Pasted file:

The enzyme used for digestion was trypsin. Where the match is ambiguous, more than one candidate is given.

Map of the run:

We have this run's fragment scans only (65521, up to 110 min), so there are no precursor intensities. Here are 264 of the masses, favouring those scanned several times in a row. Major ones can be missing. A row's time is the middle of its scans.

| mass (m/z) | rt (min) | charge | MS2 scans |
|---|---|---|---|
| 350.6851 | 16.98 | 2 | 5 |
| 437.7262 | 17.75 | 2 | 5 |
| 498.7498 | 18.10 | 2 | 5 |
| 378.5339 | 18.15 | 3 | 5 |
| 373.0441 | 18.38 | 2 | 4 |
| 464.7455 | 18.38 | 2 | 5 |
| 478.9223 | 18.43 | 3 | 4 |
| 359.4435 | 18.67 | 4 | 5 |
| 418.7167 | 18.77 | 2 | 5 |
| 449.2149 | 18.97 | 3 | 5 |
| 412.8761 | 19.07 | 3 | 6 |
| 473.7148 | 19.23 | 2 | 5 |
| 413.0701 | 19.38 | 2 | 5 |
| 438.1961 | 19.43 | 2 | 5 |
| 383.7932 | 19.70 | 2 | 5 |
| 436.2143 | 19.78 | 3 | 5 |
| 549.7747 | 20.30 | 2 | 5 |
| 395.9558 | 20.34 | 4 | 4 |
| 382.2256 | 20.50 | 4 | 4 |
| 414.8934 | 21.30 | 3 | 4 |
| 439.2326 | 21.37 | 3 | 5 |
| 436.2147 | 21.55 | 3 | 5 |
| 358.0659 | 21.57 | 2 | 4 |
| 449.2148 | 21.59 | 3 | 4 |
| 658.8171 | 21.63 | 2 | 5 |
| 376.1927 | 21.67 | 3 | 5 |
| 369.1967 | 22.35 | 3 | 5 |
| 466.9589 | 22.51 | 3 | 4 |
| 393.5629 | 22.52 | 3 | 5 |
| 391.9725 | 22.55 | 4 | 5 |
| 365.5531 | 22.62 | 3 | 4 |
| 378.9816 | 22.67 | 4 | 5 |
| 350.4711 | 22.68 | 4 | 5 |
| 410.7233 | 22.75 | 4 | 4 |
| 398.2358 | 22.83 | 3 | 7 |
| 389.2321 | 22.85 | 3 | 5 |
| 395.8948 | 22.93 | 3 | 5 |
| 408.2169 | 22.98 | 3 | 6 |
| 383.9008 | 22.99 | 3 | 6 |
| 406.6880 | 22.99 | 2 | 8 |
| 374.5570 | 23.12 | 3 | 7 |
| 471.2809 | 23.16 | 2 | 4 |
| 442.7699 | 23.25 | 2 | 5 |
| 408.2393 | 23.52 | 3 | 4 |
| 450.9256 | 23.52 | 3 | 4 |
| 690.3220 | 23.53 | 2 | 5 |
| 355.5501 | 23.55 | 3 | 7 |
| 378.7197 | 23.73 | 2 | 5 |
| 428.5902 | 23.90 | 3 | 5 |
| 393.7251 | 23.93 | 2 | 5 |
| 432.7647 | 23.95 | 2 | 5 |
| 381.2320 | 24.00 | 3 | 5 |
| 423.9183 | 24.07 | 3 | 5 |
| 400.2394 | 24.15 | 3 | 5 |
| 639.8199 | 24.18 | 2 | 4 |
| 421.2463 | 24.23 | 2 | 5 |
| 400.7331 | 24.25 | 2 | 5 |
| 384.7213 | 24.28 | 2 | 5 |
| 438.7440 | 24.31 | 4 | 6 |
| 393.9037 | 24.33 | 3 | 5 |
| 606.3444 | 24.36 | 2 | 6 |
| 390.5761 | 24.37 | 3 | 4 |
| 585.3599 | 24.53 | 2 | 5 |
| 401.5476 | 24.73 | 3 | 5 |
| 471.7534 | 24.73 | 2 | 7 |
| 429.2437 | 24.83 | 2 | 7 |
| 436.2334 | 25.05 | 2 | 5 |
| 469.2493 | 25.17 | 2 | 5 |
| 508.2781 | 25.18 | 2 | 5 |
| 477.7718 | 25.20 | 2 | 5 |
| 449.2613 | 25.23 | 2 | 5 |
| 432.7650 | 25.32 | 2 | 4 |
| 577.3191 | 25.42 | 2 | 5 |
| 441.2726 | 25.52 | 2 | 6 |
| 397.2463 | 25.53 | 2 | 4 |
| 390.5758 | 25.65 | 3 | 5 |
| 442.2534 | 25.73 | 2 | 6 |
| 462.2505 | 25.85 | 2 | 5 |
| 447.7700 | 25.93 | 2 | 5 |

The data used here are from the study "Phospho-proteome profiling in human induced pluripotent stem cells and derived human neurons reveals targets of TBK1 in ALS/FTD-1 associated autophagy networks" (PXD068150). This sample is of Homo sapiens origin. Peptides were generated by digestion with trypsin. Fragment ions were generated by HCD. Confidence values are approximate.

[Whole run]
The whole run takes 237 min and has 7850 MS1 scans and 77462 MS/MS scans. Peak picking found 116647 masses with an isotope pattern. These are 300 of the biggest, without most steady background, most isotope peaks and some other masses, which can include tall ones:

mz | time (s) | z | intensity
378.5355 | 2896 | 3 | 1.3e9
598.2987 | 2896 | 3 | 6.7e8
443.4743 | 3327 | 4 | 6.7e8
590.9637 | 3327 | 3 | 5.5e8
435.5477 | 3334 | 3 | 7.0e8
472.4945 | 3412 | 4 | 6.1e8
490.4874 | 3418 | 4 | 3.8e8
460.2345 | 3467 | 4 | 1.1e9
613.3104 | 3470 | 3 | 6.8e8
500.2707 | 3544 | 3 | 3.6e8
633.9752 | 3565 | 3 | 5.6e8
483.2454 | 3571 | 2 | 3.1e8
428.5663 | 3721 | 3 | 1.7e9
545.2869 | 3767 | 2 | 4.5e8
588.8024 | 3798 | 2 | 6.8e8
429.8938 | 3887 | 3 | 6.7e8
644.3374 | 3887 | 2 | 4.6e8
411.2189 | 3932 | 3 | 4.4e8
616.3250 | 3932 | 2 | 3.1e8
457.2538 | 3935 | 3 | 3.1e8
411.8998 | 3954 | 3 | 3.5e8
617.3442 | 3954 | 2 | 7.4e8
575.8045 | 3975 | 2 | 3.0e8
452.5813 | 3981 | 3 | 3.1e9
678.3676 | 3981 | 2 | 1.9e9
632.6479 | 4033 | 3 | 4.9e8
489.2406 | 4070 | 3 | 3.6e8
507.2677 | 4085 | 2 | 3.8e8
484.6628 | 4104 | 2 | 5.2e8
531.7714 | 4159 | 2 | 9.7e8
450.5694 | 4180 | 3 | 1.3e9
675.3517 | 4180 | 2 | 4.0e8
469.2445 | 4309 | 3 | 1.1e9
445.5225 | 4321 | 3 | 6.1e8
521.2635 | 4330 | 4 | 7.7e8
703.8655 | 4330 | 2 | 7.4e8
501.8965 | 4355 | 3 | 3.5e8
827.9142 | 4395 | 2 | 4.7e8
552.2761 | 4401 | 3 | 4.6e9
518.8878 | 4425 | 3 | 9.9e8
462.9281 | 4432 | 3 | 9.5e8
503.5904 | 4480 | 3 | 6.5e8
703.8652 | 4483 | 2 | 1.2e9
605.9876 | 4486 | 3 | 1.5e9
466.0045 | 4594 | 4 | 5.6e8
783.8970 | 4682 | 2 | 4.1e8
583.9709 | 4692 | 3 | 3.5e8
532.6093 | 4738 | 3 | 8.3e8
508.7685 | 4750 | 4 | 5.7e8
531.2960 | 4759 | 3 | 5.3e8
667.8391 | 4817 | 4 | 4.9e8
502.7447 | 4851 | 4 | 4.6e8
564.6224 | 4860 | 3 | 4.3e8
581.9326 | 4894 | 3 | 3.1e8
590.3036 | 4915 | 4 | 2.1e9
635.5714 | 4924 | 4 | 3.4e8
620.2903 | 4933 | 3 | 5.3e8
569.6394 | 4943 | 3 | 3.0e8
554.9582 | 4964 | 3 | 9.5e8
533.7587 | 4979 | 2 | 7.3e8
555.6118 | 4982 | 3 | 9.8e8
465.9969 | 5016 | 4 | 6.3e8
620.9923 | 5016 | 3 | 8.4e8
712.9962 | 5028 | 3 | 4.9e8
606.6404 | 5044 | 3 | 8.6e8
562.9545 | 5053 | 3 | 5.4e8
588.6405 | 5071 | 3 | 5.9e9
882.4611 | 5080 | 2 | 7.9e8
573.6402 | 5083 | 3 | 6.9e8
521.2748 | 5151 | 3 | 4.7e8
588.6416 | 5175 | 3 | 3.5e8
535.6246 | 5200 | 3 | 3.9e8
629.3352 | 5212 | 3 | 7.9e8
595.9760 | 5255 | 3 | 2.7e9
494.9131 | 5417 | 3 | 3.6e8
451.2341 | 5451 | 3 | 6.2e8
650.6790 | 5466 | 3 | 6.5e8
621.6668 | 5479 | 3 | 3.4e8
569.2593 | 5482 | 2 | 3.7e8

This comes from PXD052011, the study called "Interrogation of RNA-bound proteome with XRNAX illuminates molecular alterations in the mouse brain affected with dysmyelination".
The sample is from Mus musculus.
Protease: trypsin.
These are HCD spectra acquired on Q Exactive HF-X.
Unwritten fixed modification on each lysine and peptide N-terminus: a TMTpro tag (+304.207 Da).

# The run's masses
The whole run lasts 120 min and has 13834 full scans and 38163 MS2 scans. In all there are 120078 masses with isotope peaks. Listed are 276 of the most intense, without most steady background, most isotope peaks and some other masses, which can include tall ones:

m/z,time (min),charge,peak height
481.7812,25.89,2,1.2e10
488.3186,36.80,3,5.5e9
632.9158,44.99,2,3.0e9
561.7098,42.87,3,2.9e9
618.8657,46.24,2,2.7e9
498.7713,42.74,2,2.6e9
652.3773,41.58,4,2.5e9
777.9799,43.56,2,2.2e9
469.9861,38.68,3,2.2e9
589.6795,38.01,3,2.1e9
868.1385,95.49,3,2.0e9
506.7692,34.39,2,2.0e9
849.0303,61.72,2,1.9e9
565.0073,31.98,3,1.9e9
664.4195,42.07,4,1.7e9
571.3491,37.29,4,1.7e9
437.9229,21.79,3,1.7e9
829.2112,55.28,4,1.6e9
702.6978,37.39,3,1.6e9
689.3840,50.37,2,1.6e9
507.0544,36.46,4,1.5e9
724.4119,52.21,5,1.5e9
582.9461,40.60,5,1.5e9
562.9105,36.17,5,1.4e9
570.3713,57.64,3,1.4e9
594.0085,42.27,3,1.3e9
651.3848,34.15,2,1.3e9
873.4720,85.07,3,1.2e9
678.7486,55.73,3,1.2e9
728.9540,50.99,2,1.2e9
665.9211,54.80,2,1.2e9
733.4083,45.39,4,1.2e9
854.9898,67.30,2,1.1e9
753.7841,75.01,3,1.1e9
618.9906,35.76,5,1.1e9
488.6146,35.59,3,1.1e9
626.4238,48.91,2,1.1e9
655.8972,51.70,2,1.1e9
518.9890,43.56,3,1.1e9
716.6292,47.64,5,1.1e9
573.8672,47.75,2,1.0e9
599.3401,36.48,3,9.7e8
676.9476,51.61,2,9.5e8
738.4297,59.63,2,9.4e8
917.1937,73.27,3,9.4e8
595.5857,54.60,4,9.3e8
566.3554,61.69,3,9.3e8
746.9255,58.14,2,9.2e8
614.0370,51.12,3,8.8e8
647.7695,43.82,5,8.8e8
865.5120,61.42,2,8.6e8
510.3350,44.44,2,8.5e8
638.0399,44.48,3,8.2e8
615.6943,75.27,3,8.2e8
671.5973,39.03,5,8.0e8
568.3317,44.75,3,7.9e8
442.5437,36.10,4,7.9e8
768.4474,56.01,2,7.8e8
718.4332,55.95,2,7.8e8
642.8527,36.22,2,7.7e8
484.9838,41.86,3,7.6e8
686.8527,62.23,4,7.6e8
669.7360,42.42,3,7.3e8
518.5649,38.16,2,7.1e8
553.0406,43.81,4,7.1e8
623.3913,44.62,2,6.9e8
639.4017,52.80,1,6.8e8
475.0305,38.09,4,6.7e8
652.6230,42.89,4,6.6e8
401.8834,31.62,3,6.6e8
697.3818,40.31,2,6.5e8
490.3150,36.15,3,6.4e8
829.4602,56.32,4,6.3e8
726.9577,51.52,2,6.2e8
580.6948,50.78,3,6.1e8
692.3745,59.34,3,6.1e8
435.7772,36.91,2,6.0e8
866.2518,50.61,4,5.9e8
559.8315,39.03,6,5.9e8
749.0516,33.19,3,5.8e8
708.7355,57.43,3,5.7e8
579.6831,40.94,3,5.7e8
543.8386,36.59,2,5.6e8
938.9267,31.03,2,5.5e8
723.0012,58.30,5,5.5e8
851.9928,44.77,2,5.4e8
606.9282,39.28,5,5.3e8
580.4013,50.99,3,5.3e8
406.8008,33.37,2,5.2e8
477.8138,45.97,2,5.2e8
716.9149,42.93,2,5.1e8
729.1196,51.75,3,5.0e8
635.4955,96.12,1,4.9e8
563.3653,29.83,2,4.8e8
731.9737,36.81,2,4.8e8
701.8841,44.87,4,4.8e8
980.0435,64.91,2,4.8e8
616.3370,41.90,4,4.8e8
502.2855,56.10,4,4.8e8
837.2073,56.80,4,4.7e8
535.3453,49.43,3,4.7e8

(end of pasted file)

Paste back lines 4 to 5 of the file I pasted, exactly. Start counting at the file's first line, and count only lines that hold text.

| mass (m/z) | rt (min) | charge | MS2 scans |
|---|---|---|---|